This version gets a lot of flak from the fanbase, but personally I believe this is one of the strongest remakes I’ve seen. Jaden Smith is excellent as the down on his luck out-of-towner and Jackie Chan is the only person who could ever replace Pat Norita as a viable martial arts movie mentor.
If you’ve never watched it on principle, I would humbly suggest giving it a spin. It’s well cast, well performed and well written. All things being considered, this is far enough removed from the original franchise to be a stand-alone success, but close enough in its narrative to be considered part of the family. The film took almost $360 million form a budget of $40 million, making it the most financially successful of all the Karate Kid movies.
When his mother’s career results in a move to China, 12-year-old Dre Parker finds that he is a stranger in a strange land. Though he knows a little karate, his fighting skills are no match for Cheng, the school bully. Dre finds a friend in Mr. Han, a maintenance man who is also a martial-arts master. Mr. Han teaches Dre all about kung fu in the hope that Dre will be able to face down Cheng and perhaps win the heart of a pretty classmate named Mei Ying.
Cobra Kai TV Series (2018 – Present)
After a few more years on the shelf, the franchise was reinvigorated once again in the form of the streaming TV series Cobra Kai (2018 – present). Originally released via YouTube, this successful show has since been purchased by Netflix and is currently in its fourth season with a guarantee of a fifth season on the way. For fans of the original films, Cobra Kai is the ultimate spin-off.
The story begins 34 years after the original All Valley Championship final in which Johnny Lawrence lost his title to new-comer Daniel LaRusso. Turning things on their head, the story is told from Johnny’s perspective and sees him dealing with the fallout of a life besmirched with bad decisions and degenerate behaviour, all of which can be traced back to his loss at the hands of Miyagi-do’s most famous student.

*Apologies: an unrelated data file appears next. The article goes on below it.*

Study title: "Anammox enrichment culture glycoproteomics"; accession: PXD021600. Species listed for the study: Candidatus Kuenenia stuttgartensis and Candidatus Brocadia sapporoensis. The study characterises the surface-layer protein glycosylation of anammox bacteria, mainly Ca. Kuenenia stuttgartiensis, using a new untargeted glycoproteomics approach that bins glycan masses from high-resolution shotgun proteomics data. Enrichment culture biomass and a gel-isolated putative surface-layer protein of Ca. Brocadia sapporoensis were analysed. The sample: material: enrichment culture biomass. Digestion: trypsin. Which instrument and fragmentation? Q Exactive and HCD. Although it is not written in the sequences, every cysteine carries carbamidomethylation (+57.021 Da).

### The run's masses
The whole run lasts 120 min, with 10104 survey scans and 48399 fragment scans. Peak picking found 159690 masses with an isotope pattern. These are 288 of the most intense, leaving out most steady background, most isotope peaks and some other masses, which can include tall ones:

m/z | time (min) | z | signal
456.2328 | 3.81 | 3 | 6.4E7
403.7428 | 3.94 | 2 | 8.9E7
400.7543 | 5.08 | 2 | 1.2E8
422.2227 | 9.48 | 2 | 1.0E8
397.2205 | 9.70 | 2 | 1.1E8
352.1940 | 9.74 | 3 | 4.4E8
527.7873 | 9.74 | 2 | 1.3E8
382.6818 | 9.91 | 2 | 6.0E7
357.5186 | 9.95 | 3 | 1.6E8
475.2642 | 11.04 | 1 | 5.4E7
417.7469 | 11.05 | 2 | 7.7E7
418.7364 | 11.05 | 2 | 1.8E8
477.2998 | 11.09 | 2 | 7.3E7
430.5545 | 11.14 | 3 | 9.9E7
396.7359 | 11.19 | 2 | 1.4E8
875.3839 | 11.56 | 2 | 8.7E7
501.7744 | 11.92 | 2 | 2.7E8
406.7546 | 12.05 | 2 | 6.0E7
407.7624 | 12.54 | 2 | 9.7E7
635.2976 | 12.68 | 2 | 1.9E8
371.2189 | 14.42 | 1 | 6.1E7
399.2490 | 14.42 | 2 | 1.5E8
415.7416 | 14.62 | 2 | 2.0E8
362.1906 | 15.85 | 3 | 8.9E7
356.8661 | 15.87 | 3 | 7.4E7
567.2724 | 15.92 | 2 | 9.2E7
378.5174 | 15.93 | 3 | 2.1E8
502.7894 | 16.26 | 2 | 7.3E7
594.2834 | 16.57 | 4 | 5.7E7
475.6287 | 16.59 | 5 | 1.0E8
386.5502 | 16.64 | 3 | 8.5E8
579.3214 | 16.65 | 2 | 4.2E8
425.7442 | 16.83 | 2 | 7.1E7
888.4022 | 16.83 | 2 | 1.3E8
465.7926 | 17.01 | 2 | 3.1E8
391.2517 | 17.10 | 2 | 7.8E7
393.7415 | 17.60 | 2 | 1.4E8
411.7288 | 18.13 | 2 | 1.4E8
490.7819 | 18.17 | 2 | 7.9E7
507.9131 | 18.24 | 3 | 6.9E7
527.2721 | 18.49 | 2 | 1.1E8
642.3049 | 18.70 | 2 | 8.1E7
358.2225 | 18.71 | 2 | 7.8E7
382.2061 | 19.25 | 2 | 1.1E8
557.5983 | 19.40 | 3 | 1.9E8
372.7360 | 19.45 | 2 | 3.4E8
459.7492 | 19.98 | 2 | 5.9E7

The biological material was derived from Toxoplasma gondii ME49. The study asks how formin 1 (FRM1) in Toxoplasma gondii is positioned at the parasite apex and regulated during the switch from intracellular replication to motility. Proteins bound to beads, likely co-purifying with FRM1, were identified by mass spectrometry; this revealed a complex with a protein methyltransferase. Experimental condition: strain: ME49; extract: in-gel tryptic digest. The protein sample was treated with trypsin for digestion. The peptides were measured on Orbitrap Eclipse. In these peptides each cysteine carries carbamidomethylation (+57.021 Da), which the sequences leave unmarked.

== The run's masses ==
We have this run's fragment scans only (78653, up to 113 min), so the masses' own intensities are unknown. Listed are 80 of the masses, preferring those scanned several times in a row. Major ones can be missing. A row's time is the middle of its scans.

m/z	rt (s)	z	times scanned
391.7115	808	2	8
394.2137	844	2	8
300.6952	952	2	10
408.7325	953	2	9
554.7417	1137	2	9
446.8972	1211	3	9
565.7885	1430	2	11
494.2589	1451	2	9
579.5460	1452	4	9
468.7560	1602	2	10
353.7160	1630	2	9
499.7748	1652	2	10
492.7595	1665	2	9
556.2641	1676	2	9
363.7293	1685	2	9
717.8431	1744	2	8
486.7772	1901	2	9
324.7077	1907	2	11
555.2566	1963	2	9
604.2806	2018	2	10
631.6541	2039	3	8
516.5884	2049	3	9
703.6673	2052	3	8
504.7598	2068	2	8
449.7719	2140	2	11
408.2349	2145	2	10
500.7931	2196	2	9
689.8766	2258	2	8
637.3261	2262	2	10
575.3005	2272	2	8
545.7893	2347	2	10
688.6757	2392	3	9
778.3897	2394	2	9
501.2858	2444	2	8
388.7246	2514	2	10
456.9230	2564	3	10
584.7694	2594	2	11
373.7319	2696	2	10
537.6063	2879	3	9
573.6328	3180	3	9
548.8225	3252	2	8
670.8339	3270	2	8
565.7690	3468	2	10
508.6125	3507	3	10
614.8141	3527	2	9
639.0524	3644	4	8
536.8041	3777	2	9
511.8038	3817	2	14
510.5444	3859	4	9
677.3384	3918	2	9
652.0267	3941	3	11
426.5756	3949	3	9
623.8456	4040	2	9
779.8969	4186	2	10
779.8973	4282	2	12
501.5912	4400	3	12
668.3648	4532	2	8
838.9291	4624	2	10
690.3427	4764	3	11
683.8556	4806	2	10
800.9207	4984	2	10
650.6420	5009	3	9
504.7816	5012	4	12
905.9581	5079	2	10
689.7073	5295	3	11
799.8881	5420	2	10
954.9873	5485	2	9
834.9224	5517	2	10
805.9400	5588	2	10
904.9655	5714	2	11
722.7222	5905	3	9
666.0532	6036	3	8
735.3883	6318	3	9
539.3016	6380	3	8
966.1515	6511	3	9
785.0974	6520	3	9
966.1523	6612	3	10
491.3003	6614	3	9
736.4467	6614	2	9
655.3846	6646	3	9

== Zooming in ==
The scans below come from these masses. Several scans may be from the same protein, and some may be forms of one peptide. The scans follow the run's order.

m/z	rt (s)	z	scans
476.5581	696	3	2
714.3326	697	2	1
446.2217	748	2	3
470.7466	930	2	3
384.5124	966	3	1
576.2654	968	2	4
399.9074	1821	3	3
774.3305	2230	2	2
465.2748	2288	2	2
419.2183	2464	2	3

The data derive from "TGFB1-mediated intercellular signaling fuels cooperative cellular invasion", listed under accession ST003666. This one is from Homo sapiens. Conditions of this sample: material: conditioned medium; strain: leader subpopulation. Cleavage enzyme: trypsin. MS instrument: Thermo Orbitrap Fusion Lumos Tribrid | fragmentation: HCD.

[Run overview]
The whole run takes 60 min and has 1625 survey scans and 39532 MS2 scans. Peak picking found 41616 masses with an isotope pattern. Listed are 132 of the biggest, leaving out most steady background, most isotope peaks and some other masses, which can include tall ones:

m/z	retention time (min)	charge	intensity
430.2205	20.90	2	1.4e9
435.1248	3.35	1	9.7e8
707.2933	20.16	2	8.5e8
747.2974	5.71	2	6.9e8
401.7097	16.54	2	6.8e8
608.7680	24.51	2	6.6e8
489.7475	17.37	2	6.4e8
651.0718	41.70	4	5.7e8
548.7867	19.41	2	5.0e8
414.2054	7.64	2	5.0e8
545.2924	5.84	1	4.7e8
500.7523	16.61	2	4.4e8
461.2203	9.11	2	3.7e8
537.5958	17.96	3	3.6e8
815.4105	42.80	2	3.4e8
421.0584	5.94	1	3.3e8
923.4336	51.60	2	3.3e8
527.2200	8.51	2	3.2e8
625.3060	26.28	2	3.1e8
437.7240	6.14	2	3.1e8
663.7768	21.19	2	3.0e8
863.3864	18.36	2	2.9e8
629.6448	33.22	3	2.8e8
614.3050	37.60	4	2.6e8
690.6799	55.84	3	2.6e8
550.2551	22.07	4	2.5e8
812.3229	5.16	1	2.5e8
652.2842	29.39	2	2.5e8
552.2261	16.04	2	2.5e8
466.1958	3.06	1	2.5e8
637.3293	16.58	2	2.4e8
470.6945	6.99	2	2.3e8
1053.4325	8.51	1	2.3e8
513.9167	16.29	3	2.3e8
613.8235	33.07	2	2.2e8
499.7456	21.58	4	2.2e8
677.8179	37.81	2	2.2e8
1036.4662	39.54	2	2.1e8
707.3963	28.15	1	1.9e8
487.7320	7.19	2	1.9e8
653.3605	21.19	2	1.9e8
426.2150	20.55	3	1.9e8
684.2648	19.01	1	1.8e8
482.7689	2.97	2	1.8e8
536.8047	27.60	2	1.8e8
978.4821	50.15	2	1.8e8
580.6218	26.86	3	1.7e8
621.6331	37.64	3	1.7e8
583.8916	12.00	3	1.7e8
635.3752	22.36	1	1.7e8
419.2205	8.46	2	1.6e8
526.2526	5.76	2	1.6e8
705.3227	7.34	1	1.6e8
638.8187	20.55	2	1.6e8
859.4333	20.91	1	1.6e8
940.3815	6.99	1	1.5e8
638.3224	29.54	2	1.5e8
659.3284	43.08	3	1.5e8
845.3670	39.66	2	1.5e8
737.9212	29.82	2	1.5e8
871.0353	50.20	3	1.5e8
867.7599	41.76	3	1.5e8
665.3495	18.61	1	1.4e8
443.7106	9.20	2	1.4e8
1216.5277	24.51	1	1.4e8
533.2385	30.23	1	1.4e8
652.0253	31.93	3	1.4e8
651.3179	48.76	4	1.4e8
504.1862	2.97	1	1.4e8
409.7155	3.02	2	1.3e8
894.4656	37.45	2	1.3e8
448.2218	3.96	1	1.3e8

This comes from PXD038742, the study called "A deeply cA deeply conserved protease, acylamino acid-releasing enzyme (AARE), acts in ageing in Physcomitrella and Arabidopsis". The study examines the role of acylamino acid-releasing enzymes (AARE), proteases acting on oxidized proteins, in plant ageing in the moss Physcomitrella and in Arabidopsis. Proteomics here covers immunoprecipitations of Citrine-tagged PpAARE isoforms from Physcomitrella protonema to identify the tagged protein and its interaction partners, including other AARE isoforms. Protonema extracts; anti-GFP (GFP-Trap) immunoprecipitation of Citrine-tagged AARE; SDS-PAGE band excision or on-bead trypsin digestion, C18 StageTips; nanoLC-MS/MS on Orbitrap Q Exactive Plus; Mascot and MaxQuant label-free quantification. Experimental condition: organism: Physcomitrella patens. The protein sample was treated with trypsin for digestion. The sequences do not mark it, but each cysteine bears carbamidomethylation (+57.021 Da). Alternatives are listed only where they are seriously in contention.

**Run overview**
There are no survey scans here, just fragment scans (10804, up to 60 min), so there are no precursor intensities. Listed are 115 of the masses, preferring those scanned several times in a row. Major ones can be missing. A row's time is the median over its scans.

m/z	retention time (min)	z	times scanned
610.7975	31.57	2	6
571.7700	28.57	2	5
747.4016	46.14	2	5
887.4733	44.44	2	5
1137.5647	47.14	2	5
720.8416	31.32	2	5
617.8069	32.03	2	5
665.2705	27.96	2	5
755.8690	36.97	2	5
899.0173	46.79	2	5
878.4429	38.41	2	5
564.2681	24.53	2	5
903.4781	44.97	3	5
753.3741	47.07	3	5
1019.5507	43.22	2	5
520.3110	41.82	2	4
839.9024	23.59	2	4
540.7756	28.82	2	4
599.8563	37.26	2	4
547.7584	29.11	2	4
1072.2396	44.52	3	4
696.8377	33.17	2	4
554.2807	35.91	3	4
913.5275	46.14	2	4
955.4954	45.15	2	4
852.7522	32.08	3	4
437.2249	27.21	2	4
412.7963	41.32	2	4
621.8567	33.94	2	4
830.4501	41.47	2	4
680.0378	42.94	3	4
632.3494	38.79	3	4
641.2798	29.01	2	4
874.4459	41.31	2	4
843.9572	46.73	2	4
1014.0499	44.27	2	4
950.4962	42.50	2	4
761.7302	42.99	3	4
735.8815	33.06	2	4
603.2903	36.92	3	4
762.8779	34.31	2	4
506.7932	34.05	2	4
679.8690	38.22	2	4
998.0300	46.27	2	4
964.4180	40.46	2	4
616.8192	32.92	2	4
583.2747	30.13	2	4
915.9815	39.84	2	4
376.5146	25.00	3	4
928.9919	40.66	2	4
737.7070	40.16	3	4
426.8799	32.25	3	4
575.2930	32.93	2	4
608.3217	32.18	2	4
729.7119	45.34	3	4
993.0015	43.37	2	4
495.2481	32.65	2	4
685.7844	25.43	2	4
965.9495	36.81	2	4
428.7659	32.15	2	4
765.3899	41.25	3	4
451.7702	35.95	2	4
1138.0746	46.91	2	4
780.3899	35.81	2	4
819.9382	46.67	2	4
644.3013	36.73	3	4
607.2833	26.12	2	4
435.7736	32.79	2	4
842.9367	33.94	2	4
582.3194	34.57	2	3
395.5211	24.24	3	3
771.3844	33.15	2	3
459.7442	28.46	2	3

The origins of the show can be traced back to a music video for the band No More Kings and their song Sweep The Leg, which was directed by William Zabka and features several faces from the original movie (see below). This tells the story from Johnny’s perspective and attempts to portray him as someone who was wronged by Daniel LaRusso. From this point of view, Johnny Lawrence was the one who was “bullied” and LaRusso was the reason for all of the bad things that happened to Johnny’s life as a result.
This is certainly an interesting angle to base the show on and with actors William Zabka and Ralph Macchio reprising their roles, the Cobra Kai series has become a resounding success. Alongside the original ‘karate kids’, we are introduced to a new generation of students, some of whom are the offspring of the central characters. The story intertwines all of these relationships, be they harmonious or fractured, and adds in a healthy dose of karate and a much needed helping of humour to produce an entertaining show that honours the original films and continues to go from strength to strength.
Cobra Kai has consistently re-introduced characters from the original trilogy including evil sensei John Kreese, Daniel’s Japanese nemesis Chozen and a host of other stars who have stepped-in to help continue the story and unearth more historical context for each character. There is no Pat Norita of course, the actor having passed away in 2005, but the presence of Miyagi is still honoured in the show via flashbacks and of course, Daniel continuing to teach the ways of Miyagi-do.
The show is packed full of action and humour, and never takes itself too seriously. Although there are plenty of emotional scenes which explore family dynamics, teen bullying and all the original ingredients that the first movie contained. For fans of the franchise like myself, Cobra Kai has been very entertaining viewing and I am pleased to return to these characters and continue the story.
There is still room to re-introduce characters like Mike Barnes from Part III after we have just enjoyed the inclusion of Thomas Ian Griffith as Tony Silver in season 4. Who knows, they may even be able to tempt Hilary Swank back into the fold in future seasons! If you loved the original Karate Kid movies and have not checked out Cobra Kai yet, then I say give it a spin, it’s guaranteed to get you waxing the car, painting the fence, sanding the floor or maybe putting on the old gi and taking on the punchbag for old times sake. Remember, always up-down, never side-side.
That’s it… A Brief History of The Karate Kid and Cobra Kai!
What do you think? Are you fan of this franchise? What is your favourite film? Or do you prefer the Cobra Kai series? Let us know in the comments below!